Christianity is under siege. We've been told that, and its true. We're no longer the "state religion." People of other religions and no religion are demanding that their voices be heard.

If this siege knocks us out of our privileged way of doing things, then it's quite possibly the second-best thing ever to happen to Christianity after Easter. If we stop relying on sermons and lectures and biblical texts and residential schools to convert the so-called heathens, and instead use those sermons and texts and education to convert ourselves, if we stop giving "charity" and instead ask for equal partnership and help, we'll begin to actually live the life that Jesus called us to two thousand years ago. And the Christian church will once again begin to thrive.


Wednesday, December 4, 2013

Postcards from Everywhere Part I: The Project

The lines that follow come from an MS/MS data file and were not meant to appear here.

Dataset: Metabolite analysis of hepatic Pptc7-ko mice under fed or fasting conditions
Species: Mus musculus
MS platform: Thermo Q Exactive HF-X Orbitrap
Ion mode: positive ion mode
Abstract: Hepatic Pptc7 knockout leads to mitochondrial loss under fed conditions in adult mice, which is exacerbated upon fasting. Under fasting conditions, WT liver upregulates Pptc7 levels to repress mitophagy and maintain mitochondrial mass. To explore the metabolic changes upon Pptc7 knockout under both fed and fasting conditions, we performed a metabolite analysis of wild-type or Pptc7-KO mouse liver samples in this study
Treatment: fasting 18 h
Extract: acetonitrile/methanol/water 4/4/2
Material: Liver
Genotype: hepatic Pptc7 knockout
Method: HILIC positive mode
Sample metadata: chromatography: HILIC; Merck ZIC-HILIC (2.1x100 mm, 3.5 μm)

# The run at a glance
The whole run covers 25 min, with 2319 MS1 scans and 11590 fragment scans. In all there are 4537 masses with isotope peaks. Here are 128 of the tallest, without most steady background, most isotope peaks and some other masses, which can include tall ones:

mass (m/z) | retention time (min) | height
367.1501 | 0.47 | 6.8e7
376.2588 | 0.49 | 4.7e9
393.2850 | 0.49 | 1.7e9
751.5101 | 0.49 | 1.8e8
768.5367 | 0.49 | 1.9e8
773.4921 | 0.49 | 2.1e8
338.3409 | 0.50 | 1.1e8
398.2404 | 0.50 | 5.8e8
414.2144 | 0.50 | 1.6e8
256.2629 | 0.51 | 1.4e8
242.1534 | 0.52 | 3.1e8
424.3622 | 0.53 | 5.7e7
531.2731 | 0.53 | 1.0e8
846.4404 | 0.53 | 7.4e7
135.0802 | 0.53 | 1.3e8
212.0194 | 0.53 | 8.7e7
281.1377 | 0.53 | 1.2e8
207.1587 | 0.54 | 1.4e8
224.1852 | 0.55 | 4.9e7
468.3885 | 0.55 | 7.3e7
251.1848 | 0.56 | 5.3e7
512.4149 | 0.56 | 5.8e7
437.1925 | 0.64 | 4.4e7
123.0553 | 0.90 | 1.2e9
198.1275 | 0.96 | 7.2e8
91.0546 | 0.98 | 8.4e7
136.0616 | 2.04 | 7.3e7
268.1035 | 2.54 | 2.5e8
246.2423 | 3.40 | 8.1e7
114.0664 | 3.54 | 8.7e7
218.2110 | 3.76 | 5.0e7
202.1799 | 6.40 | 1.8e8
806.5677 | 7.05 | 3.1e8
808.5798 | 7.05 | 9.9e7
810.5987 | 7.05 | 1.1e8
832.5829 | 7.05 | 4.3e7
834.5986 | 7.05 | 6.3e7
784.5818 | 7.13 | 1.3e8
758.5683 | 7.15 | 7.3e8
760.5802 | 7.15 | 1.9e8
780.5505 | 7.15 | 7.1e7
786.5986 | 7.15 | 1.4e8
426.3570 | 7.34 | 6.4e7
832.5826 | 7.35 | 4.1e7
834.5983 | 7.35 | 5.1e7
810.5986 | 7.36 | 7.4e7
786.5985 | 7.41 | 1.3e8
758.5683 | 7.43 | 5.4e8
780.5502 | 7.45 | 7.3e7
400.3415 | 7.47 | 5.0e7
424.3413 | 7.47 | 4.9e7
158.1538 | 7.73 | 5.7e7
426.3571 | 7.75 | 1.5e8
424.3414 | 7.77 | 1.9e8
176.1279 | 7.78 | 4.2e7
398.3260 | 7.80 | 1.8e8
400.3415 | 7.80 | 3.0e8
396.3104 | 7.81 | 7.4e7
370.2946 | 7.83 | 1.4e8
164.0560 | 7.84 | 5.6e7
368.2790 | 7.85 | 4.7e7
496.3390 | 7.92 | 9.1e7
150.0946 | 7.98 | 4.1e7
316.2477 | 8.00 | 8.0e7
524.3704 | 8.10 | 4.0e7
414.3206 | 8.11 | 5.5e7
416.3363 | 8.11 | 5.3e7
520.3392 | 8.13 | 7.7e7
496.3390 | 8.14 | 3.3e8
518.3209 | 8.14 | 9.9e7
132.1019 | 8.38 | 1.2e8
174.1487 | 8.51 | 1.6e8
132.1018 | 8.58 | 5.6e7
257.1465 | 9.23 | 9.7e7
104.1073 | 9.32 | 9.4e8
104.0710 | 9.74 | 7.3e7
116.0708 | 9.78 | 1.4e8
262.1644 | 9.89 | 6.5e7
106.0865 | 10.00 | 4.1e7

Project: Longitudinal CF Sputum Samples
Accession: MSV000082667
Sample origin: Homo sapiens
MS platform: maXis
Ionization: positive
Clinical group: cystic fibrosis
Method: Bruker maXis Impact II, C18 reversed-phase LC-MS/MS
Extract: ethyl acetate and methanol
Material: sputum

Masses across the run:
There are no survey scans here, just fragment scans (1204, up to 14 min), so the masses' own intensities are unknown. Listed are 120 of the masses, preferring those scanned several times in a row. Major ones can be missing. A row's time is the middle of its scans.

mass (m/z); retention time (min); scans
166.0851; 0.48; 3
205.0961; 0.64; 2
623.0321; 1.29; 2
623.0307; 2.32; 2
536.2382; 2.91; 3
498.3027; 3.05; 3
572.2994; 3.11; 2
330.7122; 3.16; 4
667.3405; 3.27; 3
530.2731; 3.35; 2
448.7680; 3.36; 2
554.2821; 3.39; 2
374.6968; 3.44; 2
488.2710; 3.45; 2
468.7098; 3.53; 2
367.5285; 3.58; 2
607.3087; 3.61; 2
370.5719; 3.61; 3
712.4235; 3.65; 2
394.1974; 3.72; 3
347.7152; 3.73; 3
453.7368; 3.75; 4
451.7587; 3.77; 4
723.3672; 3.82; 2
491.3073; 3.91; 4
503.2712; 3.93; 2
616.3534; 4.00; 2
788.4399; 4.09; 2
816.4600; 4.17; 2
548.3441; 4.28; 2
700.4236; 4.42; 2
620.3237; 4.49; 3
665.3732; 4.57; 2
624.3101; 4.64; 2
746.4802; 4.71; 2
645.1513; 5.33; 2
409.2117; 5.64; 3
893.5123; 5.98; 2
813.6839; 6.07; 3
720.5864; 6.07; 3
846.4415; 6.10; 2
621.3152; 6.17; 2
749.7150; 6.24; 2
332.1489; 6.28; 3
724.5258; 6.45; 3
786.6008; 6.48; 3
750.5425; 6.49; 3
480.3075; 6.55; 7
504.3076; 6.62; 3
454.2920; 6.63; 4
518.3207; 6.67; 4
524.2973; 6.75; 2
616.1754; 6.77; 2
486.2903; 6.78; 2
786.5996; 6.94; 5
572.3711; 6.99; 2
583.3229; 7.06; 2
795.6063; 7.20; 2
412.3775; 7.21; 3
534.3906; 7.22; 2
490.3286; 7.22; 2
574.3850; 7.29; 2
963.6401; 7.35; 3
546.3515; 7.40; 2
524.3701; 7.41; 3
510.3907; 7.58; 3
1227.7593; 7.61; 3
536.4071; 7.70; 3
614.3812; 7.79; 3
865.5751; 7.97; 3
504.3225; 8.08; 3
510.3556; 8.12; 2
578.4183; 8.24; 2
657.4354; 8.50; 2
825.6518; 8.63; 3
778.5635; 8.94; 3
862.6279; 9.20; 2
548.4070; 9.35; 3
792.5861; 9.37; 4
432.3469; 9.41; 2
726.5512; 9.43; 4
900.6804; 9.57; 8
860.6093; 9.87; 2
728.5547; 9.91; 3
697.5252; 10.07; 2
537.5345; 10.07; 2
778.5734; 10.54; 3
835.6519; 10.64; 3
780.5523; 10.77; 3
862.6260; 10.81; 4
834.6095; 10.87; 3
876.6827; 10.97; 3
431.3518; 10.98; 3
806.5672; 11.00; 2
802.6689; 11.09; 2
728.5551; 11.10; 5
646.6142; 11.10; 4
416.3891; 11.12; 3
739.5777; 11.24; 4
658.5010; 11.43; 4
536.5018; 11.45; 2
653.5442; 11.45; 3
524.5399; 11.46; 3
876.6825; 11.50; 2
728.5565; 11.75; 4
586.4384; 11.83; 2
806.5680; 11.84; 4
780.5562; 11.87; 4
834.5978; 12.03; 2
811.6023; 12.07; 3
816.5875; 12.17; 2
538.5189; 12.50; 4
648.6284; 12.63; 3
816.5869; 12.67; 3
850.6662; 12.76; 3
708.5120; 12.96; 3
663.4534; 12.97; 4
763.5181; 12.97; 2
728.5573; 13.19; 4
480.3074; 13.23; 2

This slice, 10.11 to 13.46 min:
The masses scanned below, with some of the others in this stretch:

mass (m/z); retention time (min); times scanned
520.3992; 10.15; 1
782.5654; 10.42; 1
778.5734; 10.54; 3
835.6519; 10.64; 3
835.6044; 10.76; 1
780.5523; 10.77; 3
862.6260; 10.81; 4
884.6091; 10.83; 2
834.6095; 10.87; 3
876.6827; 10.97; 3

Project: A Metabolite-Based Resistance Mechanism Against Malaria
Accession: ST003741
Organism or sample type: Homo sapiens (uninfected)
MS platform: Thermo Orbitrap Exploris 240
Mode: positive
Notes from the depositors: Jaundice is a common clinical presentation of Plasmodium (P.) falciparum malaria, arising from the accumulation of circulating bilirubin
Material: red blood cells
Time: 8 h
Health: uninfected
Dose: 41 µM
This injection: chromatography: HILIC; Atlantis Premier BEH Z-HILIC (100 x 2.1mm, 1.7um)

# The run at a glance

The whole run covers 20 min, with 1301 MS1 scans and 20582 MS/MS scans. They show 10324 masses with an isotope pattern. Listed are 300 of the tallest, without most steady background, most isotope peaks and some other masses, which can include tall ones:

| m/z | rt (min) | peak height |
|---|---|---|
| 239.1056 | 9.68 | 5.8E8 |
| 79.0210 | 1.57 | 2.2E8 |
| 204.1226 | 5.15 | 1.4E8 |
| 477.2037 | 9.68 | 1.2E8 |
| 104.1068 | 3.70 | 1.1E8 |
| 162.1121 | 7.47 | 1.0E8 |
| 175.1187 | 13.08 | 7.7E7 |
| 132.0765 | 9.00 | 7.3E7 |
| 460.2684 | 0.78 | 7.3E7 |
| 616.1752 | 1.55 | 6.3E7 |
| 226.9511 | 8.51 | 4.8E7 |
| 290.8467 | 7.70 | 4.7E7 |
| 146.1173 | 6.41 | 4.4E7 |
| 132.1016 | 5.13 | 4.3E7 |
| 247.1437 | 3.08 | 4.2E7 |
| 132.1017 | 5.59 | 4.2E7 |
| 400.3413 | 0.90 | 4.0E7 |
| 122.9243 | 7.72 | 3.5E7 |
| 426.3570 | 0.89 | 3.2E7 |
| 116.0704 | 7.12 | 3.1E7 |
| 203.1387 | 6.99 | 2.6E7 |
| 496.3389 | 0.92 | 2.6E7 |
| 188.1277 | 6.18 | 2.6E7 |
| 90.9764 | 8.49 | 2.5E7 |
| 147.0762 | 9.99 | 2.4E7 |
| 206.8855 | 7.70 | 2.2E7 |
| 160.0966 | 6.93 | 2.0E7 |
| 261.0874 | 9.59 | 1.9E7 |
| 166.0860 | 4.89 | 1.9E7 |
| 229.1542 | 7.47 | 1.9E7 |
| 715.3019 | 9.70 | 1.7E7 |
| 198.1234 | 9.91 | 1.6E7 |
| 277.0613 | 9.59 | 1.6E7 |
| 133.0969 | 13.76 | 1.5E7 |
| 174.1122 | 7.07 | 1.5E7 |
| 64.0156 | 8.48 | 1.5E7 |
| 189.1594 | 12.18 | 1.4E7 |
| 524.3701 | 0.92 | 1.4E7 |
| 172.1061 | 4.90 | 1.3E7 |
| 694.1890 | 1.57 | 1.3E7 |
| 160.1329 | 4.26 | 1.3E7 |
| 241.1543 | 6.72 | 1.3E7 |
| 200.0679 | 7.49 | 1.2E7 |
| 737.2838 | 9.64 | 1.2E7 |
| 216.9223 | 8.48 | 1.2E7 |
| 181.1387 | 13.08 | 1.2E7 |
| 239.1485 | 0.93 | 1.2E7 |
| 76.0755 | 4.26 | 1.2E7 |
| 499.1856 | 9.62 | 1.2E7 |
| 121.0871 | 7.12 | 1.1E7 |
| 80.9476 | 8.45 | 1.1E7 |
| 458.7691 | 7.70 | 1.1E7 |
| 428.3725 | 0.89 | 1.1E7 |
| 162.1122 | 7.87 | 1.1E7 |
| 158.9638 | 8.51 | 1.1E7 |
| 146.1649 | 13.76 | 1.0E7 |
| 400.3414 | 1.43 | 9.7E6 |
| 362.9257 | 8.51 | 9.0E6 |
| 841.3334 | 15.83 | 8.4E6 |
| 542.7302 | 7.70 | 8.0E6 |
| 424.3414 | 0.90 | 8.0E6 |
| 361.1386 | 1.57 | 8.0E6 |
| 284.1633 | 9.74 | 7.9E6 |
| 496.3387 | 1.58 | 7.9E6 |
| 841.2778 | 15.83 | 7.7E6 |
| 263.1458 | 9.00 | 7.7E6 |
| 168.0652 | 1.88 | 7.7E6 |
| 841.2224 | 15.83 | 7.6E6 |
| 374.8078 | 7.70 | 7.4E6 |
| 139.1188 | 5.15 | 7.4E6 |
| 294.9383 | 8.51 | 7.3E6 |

Sometime late last spring, or perhaps it was early in the summer, I was thinking about my role in the church. I'm not ordained, I'm not going to be ordained.

I don't even really want to be ordained any more.

I'm a writer. I'm also a researcher, with an interest in many things, among them the role of the church and religion in today's society. So I thought that I might do a bit of a project: for one year, on the first Sunday of every month, I would "travel" to a different church, and sometimes even a different denomination or religion, not to critique, nor yet to steal ideas (though I'm hoping that my home church will learn and grow from this project), but simply to witness what is happening in my area an beyond. To absorb and learn from others who, like me, feel the need to pay respect to the holy on a regular basis and in a group setting.

The project quickly gained traction. I mentioned it to a friend who I thought might be interested in accompanying me on my journey -- she enthusiastically agreed, and had her own set of reasons for doing so.

I mentioned it to one of our ministers, who mentioned it to the others, and the word came back to me that it might be nice if I wrote "postcards" from wherever I travelled to, so that others might journey along with us.

Hence the "Postcards from ... " Project.